Fatehpur Sikri - The Panch Mahal. The bottom floor has 176 intricately carved columns.
The following day, we hired a taxi for the day. First we headed to Fatehpur Sikri, a couple of hours outside of Agra. It’s a silent hilltop city of abandoned palaces and gorgeous crumbling red stone buildings. We were there first thing in the morning and had the place to ourselves – a beautiful thing! There are some beautiful buildings here, with lots to explore. It’s well worth the trip.
Inside the Jama Masjid, Agra, India
After visiting the main area, we went next door to the Mosque (Jama Masjid) next door. Again, we were glad to have socks because the grounds were not clean and we had to take off our shoes. The courtyard is huge. The gleaming white tomb in the middle has even tighter security – you can’t even carry your shoes inside. There was no official shoe-keeper, so we just took turns wandering around.
The tomb was built between 1622 and 1628 for Ghiyas Beg, a Persian diplomat.
Back in Agra, we visited the Itimad-Ud-Daulah (aka Baby Taj) It is sort of a scaled-down version of the Taj, and is pleasant to check out, especially for the beautiful inlaid carvings inside.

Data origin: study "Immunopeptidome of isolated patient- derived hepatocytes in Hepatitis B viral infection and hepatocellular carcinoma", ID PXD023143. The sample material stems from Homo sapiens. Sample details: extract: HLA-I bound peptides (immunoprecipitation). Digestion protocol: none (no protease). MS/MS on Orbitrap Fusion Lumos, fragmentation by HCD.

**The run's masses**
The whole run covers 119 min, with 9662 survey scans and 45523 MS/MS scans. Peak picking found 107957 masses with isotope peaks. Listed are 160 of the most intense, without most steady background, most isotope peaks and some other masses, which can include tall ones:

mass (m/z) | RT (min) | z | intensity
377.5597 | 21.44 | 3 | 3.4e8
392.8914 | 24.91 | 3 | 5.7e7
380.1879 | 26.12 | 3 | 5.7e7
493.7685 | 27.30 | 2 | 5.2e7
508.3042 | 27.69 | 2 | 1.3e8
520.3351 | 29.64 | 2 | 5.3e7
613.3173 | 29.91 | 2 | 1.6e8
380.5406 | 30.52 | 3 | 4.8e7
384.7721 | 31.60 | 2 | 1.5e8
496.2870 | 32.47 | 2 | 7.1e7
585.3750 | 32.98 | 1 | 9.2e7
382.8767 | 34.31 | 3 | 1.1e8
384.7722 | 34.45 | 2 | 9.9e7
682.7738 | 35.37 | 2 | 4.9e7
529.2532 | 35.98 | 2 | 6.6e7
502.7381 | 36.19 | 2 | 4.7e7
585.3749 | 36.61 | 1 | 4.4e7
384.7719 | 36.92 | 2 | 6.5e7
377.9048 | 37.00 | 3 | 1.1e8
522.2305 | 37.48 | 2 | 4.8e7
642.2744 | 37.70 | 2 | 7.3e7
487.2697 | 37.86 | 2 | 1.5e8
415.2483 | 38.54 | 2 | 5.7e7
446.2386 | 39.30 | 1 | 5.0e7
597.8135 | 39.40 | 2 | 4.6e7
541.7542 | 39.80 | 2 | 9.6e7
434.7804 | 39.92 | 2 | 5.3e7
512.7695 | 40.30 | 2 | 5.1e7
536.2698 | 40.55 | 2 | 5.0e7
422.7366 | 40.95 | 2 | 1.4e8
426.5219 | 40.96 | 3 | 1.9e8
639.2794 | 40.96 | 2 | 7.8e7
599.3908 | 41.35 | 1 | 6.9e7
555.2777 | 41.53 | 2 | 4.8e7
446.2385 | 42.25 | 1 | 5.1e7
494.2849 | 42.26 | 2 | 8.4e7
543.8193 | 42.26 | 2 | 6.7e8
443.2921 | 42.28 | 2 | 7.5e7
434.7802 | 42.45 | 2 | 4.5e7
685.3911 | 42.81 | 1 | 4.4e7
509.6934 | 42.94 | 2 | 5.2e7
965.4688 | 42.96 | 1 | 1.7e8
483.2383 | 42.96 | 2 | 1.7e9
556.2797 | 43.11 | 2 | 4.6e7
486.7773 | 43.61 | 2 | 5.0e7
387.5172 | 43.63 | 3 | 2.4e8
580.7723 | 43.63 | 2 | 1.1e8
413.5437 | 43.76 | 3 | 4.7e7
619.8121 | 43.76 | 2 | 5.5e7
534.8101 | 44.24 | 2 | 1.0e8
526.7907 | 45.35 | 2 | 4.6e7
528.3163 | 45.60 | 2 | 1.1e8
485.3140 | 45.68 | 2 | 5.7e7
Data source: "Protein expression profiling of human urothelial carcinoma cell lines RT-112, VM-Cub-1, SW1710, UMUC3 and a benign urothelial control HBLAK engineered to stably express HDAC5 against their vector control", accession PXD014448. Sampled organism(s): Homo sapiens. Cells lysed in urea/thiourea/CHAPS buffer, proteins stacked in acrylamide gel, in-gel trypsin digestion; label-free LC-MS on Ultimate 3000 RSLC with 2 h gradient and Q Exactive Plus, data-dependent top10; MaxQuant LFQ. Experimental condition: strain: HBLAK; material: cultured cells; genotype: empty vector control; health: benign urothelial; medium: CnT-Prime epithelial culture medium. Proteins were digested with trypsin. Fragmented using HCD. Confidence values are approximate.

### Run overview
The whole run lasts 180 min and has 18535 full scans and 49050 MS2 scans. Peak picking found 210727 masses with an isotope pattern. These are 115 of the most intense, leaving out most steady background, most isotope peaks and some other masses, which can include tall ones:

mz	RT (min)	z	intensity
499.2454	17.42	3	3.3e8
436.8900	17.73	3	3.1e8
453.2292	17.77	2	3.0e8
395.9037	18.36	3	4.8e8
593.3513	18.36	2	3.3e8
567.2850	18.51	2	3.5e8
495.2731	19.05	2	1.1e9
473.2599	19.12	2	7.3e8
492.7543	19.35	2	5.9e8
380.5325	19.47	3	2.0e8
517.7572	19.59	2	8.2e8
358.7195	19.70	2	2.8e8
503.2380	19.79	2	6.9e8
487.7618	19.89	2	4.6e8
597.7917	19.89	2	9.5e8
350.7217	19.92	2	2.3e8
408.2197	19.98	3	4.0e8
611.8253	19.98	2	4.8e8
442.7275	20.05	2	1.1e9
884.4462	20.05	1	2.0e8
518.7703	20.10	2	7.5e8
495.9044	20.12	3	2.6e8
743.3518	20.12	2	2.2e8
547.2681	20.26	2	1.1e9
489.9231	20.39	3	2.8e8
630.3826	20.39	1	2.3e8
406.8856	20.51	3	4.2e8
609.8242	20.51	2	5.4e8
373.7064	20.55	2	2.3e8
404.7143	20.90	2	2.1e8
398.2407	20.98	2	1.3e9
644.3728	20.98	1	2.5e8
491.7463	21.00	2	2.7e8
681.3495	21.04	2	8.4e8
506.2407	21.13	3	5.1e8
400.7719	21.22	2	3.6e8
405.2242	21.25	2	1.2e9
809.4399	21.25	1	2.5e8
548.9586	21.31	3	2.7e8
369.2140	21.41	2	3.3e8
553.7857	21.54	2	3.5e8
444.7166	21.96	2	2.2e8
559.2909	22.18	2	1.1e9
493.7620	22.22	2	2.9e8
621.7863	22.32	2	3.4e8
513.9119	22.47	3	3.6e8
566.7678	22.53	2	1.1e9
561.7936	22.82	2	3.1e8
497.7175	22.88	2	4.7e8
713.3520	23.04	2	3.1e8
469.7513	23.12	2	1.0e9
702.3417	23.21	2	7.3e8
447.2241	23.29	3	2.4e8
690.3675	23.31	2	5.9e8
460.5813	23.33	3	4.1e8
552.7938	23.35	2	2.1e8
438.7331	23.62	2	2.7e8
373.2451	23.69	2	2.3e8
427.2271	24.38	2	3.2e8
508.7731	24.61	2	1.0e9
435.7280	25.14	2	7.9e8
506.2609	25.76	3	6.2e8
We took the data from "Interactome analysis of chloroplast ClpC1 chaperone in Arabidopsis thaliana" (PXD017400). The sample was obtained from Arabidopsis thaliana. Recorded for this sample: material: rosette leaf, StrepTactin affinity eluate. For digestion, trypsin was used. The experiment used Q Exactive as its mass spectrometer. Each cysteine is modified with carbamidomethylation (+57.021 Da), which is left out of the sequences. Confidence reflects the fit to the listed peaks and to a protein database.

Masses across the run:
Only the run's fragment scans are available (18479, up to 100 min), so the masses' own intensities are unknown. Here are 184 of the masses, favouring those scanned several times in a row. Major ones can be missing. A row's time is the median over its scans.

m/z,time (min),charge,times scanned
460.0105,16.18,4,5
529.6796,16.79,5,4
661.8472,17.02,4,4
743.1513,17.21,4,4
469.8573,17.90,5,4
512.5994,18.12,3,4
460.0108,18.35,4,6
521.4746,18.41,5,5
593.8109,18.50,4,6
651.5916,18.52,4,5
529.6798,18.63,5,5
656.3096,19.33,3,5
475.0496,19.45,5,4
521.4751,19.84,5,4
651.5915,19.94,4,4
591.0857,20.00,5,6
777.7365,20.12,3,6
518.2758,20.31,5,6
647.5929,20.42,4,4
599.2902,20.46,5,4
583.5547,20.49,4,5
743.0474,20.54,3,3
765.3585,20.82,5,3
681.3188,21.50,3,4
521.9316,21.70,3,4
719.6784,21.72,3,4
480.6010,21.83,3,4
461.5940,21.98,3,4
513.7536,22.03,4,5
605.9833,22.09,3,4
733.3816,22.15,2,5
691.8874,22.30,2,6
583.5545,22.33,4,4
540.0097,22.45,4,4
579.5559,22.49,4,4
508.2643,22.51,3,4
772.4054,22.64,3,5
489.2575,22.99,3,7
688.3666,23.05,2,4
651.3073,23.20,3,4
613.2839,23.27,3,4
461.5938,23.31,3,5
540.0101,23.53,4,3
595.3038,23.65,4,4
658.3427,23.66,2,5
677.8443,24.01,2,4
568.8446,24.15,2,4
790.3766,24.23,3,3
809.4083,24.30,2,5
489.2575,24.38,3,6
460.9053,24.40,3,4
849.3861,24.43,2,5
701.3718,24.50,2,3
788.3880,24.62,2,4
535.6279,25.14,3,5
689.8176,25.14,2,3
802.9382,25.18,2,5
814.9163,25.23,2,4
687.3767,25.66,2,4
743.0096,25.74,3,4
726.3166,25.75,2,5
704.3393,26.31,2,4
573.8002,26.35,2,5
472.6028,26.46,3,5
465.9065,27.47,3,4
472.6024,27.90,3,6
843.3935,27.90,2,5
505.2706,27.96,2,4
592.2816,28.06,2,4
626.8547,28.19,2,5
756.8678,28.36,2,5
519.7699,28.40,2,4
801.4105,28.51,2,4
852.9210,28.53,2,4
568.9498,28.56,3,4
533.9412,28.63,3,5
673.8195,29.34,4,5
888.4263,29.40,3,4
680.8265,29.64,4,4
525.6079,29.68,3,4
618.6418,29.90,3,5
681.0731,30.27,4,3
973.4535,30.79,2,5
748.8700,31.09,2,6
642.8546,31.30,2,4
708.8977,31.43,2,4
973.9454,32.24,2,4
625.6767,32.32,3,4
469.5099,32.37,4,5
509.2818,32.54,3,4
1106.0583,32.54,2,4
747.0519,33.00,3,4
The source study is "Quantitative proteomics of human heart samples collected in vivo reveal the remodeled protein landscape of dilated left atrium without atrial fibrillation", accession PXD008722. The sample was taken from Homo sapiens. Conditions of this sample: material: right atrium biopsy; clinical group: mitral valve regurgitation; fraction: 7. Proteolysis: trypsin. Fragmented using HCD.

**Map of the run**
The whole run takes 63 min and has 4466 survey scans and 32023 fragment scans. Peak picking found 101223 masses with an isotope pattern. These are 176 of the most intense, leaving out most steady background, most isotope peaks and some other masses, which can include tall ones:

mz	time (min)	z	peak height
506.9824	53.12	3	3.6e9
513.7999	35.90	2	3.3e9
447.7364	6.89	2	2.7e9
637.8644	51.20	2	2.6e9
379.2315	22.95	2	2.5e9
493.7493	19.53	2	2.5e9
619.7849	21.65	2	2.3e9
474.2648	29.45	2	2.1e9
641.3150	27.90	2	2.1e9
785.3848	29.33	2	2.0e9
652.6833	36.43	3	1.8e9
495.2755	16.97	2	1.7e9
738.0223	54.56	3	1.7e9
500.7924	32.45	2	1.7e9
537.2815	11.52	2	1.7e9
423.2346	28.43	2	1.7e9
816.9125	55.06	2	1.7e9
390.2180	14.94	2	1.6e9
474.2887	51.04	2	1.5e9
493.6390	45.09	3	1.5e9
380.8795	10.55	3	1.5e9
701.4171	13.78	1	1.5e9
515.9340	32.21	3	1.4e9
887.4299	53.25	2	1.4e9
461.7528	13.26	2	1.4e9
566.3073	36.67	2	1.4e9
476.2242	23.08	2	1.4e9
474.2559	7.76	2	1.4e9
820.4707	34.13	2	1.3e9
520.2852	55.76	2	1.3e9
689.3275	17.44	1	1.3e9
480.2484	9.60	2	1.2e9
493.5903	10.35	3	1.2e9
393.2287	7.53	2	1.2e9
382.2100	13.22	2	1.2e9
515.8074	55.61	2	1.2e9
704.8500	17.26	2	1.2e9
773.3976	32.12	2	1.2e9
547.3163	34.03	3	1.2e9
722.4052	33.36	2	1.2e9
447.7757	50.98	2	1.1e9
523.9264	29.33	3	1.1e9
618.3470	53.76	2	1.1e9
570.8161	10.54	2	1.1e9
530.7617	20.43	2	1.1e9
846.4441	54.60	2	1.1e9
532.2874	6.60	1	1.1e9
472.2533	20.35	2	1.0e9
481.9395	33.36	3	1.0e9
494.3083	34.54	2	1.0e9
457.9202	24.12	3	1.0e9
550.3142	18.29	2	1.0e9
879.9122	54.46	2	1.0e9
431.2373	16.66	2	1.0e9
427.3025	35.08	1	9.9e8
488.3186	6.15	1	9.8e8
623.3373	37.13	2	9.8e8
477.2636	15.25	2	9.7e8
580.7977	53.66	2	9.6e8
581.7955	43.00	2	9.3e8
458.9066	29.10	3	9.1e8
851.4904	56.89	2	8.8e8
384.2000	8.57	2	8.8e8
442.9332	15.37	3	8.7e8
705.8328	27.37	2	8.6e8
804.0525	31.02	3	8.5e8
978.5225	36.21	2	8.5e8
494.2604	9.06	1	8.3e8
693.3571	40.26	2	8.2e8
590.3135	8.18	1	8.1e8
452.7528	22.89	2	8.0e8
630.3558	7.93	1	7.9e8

Dayal Bagh, Agra. It was a great opportunity to see how the inlay work is done.
Our final stop was the Dayal Bagh, which is advertised as the next Taj Mahal. Similar to the Sagrada Familia in Barcelona, the building has been under construction for years (since 1915), with no end in sight. We were able to wander around freely checking out craftsmen at work, working on stone carvings etc. It was a great opportunity to see how the inlay work is done. There was no one there, since it’s not really on the tourist path yet. It was well worth the trip, and we were very glad our Let’s Go guidebook told us to check it out. Our driver told us that in all his years of driving a taxi, no tourist had ever asked to be taken here, but it’s a really worthwhile side-trip.
Amar Singh Gate, Agra Fort
We also visited the Agra Fort, which is the sister building to the Red Fort iin Delhi. In the distance, through the smog, we were vaguely able to make out the Taj. Otherwise, the Agra Fort has very nice gardens and courtyards, some beautiful buildings, and a good view of the city (and the smog).
We headed back to the hotel, grabbed our bags and continued on to Varanasi (Banaras).